There have been 12 minority governments in Canada since the first was elected in 1921. And there is a strong risk of electing a 13th one on October 21st. Last polls show that the next Parliament could look like this: Liberal Party 160 seats, the Conservatives Party 146, followed by the Bloc Québécois with 14 MPs, NDP 13 and the Green Party 5. Of course, the numbers could be different on October 21st. The national leaders’ debates on October 7 and October 10 might have an impact on the voters especially those still undecided.
If we follow those numbers, the LPC would need a minimum of 10 more seats to hope to have a majority government. Tough call from my point of view. In the Atlantic provinces, forget it. The Liberals might lose a minimum of 10 seats. In the Prairies, the LPC will have to struggle hard to keep 5 seats. In BC, observers believe the Liberals will win a maximum 10 seats out of 38 total. Their last hope is Ontario and Quebec. In Ontario, last polls show that the LPC could win 70 seats. In Quebec, Justin Trudeau hope to win 50 seats out of 78. He has to fight with the CPC and the Bloc which will grab a minimum of 25 seats together. So where are they going to get their 10 missing seats?
Therefore my view is we will have a minority government on October 21st. Not surprisingly, the NDP, the Green Party and the People's Party of Canada have said they are open to the idea of forming a coalition government. It’s the only way they will have significant influence in the next Parliament. It is not hard to see Jagmeet Singh and/or Elizabeth May working closely with Justin Trudeau to table the next federal budget and avoid another election in 6 months.
In 2005, Jack Layton hit the jackpot. The New Democrat Leader reached an agreement-in-principle with former Prime Minister Paul Martin to earn support for his minority government's budget, a deal that included a $4.6-billion boost in social program spending over two years. But a vote of non-confidence brought down Paul Martin's government six months later in November. This scenario might happen again if the Liberals or the Conservatives win a minority government in October 2019.
History shows that minority governments in Canada do not live long. Of the six Conservative minority governments, only two have endured for more than a few months (2006–08 and 2008–2011) and only two (1957–58 and 2006–08) did not fall on confidence votes. Of the six Liberal minority governments, two were defeated in the House (1972–74 and 2004–06) and three were able to govern with the support of the third parties.
The Liberal Party has always been willing to accommodate opposition parties. In the 1920’s, Mackenzie King saved his government with his ability to support the strong anti-tariff policy of the opposition party. In the 1960’s, Lester B. Pearson minority governments survived from 1963–65 and from 1965–68 with the support of the NDP with legislation including considerable increases to social programs. Same thing for the Pierre-Elliott Trudeau minority government of 1972–74 which won the support of the NDP by enacting, or by committing itself to enact, regulation of election expenses and the establishment of Petro-Canada and the Foreign Investment Review Agency. The minority government of Paul Martin (2004–06) clung to power with the support of the NDP, in part by amending its proposed budget to increase spending on social programs and defer tax cuts for large corporations. However, Martin’s government ultimately lost the NDP’s confidence.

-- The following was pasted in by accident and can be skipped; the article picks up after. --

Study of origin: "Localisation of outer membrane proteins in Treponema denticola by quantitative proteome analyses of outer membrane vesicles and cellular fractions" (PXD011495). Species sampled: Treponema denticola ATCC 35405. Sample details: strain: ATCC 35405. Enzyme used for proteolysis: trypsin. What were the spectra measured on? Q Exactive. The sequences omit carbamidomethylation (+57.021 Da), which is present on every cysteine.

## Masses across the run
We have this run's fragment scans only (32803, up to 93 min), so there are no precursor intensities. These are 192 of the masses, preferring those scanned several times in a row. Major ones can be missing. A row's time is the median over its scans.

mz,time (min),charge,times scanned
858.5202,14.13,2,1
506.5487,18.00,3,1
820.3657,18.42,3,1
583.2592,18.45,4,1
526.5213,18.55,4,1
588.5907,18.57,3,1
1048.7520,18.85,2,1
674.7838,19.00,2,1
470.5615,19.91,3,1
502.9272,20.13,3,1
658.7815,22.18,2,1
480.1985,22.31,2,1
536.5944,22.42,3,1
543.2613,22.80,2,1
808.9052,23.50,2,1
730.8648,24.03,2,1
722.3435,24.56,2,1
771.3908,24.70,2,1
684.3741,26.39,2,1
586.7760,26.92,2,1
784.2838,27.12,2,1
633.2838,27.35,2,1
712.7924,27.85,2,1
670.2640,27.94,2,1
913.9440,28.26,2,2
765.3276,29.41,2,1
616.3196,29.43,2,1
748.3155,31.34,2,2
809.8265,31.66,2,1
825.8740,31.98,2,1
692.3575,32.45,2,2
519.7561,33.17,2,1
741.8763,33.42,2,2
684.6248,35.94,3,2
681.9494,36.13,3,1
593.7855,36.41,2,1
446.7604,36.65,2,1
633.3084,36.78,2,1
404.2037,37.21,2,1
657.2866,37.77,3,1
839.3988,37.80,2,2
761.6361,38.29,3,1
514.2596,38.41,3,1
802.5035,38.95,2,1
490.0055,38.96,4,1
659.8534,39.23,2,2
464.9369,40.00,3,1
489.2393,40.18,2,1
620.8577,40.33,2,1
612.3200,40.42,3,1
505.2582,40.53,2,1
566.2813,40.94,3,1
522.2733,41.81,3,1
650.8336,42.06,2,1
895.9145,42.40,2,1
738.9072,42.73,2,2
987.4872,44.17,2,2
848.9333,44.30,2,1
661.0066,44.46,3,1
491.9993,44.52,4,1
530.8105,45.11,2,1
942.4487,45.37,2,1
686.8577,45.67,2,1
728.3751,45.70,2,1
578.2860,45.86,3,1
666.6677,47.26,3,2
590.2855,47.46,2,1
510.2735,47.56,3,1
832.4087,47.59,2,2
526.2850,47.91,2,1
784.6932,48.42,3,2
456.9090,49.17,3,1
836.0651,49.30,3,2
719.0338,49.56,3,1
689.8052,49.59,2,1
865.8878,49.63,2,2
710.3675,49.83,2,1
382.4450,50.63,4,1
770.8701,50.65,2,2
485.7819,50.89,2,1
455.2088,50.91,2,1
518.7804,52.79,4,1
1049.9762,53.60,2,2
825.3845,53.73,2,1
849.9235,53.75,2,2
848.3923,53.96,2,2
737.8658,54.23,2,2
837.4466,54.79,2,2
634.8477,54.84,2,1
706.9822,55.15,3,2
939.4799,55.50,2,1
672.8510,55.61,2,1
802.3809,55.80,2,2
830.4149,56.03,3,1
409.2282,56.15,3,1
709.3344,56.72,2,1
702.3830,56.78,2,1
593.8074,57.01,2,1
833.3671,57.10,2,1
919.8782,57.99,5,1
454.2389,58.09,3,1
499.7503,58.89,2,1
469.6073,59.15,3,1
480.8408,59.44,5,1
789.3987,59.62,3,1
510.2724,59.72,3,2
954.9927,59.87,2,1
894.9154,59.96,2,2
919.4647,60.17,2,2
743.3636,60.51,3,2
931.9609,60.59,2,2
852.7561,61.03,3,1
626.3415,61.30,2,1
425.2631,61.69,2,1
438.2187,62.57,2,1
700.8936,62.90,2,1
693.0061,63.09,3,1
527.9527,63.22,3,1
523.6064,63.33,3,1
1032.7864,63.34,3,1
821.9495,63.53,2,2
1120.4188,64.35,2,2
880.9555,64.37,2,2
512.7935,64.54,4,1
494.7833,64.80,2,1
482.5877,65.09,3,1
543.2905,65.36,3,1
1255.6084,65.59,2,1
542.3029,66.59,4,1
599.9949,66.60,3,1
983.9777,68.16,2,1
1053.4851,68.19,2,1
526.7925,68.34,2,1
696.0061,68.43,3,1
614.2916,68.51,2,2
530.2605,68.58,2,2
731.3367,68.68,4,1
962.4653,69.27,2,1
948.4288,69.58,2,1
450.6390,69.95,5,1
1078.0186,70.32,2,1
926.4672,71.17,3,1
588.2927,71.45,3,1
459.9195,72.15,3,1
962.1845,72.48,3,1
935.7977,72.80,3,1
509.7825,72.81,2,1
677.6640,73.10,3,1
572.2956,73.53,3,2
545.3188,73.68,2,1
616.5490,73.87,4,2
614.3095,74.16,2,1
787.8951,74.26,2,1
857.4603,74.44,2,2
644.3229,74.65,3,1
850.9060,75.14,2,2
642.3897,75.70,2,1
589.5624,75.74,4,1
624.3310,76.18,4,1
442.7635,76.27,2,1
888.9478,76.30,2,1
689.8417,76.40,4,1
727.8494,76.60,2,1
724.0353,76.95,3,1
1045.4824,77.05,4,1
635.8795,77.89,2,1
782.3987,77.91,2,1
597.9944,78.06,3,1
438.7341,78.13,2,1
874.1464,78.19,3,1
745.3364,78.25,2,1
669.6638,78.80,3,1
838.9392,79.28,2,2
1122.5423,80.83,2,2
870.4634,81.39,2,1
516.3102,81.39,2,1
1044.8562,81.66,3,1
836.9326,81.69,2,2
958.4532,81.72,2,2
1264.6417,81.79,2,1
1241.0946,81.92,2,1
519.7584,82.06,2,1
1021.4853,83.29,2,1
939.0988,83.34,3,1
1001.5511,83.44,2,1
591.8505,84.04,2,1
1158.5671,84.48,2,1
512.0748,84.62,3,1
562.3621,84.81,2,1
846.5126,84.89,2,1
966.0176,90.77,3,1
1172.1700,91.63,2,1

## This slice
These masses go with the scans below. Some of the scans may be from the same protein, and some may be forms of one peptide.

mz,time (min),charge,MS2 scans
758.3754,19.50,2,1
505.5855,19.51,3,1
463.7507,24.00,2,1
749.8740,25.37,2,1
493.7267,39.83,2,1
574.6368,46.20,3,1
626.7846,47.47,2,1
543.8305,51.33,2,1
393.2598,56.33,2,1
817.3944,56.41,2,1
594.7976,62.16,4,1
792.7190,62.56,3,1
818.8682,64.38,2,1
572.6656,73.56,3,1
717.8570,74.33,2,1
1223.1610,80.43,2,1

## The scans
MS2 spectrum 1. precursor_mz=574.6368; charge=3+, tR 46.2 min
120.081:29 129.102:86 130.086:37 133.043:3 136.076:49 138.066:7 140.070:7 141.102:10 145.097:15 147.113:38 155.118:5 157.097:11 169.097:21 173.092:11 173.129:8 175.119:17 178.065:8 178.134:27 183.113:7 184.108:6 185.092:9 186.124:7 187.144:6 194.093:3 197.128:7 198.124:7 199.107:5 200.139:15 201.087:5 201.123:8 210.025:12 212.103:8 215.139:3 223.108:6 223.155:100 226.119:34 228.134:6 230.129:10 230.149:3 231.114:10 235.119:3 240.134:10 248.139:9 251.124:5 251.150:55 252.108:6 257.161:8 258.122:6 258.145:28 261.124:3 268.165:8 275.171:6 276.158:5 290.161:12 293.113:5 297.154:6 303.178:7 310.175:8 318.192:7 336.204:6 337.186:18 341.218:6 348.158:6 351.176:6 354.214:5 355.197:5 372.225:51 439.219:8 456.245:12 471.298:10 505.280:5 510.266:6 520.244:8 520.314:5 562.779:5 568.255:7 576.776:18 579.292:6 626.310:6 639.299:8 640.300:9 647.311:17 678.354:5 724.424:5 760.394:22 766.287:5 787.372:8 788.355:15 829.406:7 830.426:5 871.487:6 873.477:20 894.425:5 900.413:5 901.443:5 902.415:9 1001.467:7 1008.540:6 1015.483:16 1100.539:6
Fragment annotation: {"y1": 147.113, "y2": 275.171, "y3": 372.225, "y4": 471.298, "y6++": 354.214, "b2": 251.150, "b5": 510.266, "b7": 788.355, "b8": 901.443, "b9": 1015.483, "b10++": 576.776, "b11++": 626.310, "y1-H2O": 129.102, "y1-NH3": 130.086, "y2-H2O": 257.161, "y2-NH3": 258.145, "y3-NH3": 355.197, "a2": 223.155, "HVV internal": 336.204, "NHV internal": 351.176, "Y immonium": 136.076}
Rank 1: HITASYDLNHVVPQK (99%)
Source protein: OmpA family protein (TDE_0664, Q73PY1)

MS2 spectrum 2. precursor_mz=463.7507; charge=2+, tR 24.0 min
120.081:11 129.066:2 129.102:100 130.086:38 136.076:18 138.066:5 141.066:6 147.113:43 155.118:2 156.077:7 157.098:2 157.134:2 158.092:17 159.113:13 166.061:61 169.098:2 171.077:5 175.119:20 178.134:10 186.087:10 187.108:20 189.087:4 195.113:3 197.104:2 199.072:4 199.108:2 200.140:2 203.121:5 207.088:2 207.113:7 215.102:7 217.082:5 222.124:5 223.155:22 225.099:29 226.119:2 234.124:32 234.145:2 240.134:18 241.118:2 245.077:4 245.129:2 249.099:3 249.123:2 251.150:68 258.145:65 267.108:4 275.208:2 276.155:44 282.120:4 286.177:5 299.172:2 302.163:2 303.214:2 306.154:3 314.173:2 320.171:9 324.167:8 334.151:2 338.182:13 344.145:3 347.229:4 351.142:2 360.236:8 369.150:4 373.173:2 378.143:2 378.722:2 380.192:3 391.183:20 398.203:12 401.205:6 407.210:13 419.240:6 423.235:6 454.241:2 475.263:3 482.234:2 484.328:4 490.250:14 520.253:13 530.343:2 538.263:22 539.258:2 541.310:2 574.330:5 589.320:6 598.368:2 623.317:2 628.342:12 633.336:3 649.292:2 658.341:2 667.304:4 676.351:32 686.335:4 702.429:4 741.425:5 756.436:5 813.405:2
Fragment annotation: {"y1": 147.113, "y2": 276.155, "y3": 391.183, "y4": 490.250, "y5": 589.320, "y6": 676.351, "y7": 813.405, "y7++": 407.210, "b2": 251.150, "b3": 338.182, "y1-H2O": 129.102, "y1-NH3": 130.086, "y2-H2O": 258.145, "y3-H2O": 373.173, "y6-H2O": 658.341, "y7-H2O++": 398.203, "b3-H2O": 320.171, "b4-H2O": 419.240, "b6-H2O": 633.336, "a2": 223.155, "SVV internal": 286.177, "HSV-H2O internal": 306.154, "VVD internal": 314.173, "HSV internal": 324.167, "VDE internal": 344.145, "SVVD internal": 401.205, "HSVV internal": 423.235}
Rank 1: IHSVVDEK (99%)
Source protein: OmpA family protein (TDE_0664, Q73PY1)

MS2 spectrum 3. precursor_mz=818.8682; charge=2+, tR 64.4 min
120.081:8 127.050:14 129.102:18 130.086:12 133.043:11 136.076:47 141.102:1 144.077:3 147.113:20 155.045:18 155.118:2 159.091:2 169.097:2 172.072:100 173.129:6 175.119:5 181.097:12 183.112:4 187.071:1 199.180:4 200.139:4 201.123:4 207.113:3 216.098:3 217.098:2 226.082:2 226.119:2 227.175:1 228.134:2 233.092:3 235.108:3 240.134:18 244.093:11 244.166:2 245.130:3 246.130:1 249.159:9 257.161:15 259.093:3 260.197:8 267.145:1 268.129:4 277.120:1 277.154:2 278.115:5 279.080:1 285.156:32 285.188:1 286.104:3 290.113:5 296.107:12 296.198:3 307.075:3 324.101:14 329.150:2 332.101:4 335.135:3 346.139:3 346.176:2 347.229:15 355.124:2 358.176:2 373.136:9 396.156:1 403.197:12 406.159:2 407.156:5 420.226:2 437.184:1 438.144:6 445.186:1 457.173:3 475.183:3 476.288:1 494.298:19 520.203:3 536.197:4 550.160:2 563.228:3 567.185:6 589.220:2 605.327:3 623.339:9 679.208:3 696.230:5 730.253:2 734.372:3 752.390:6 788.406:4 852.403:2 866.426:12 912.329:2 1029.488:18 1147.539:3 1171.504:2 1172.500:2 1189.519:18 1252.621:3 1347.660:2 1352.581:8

In this election, a Liberal minority government would be welcomed by many New Democrats. The NDP could pledge its voting support in return for the Liberals agreeing to introduce NDP policies -- for example, legislation establishing a national pharmacare program financed by a wealth tax of one per cent on fortunes over $20 million.
Increasing numbers of Canadians are seriously concerned about climate change. A Liberal-NDP alliance could take up the challenge issued by the Greens to double the national target for reduction in greenhouse gas emissions. The targets of the Liberals on climate change are pretty similar to the Greens, the NDP and the Bloc. No surprise if the opposition partyies make a deal with the next government to do more on this essential issue. But Liberals will have to win the election first, and a win is far from certain. The Conservatives might cause a surprise on October 21st. If it happened, the question will be: which opposition party will form a coalition with CPC to save the life of the government? And on which issues?
Minority Federal Governments in Canada:
1925–26, William Lyon Mackenzie King, Liberal
1957–58, John Diefenbaker, Conservative
1962–63, John Diefenbaker, Conservative
1963–65, Lester B. Pearson, Liberal
1965–68, Lester B. Pearson, Liberal
1972–74, Pierre Trudeau, Liberal
1979–80, Joe Clark, Conservative
2004–06, Paul Martin, Liberal
2006–08, Stephen Harper, Conservative
2008–11, Stephen Harper, Conservative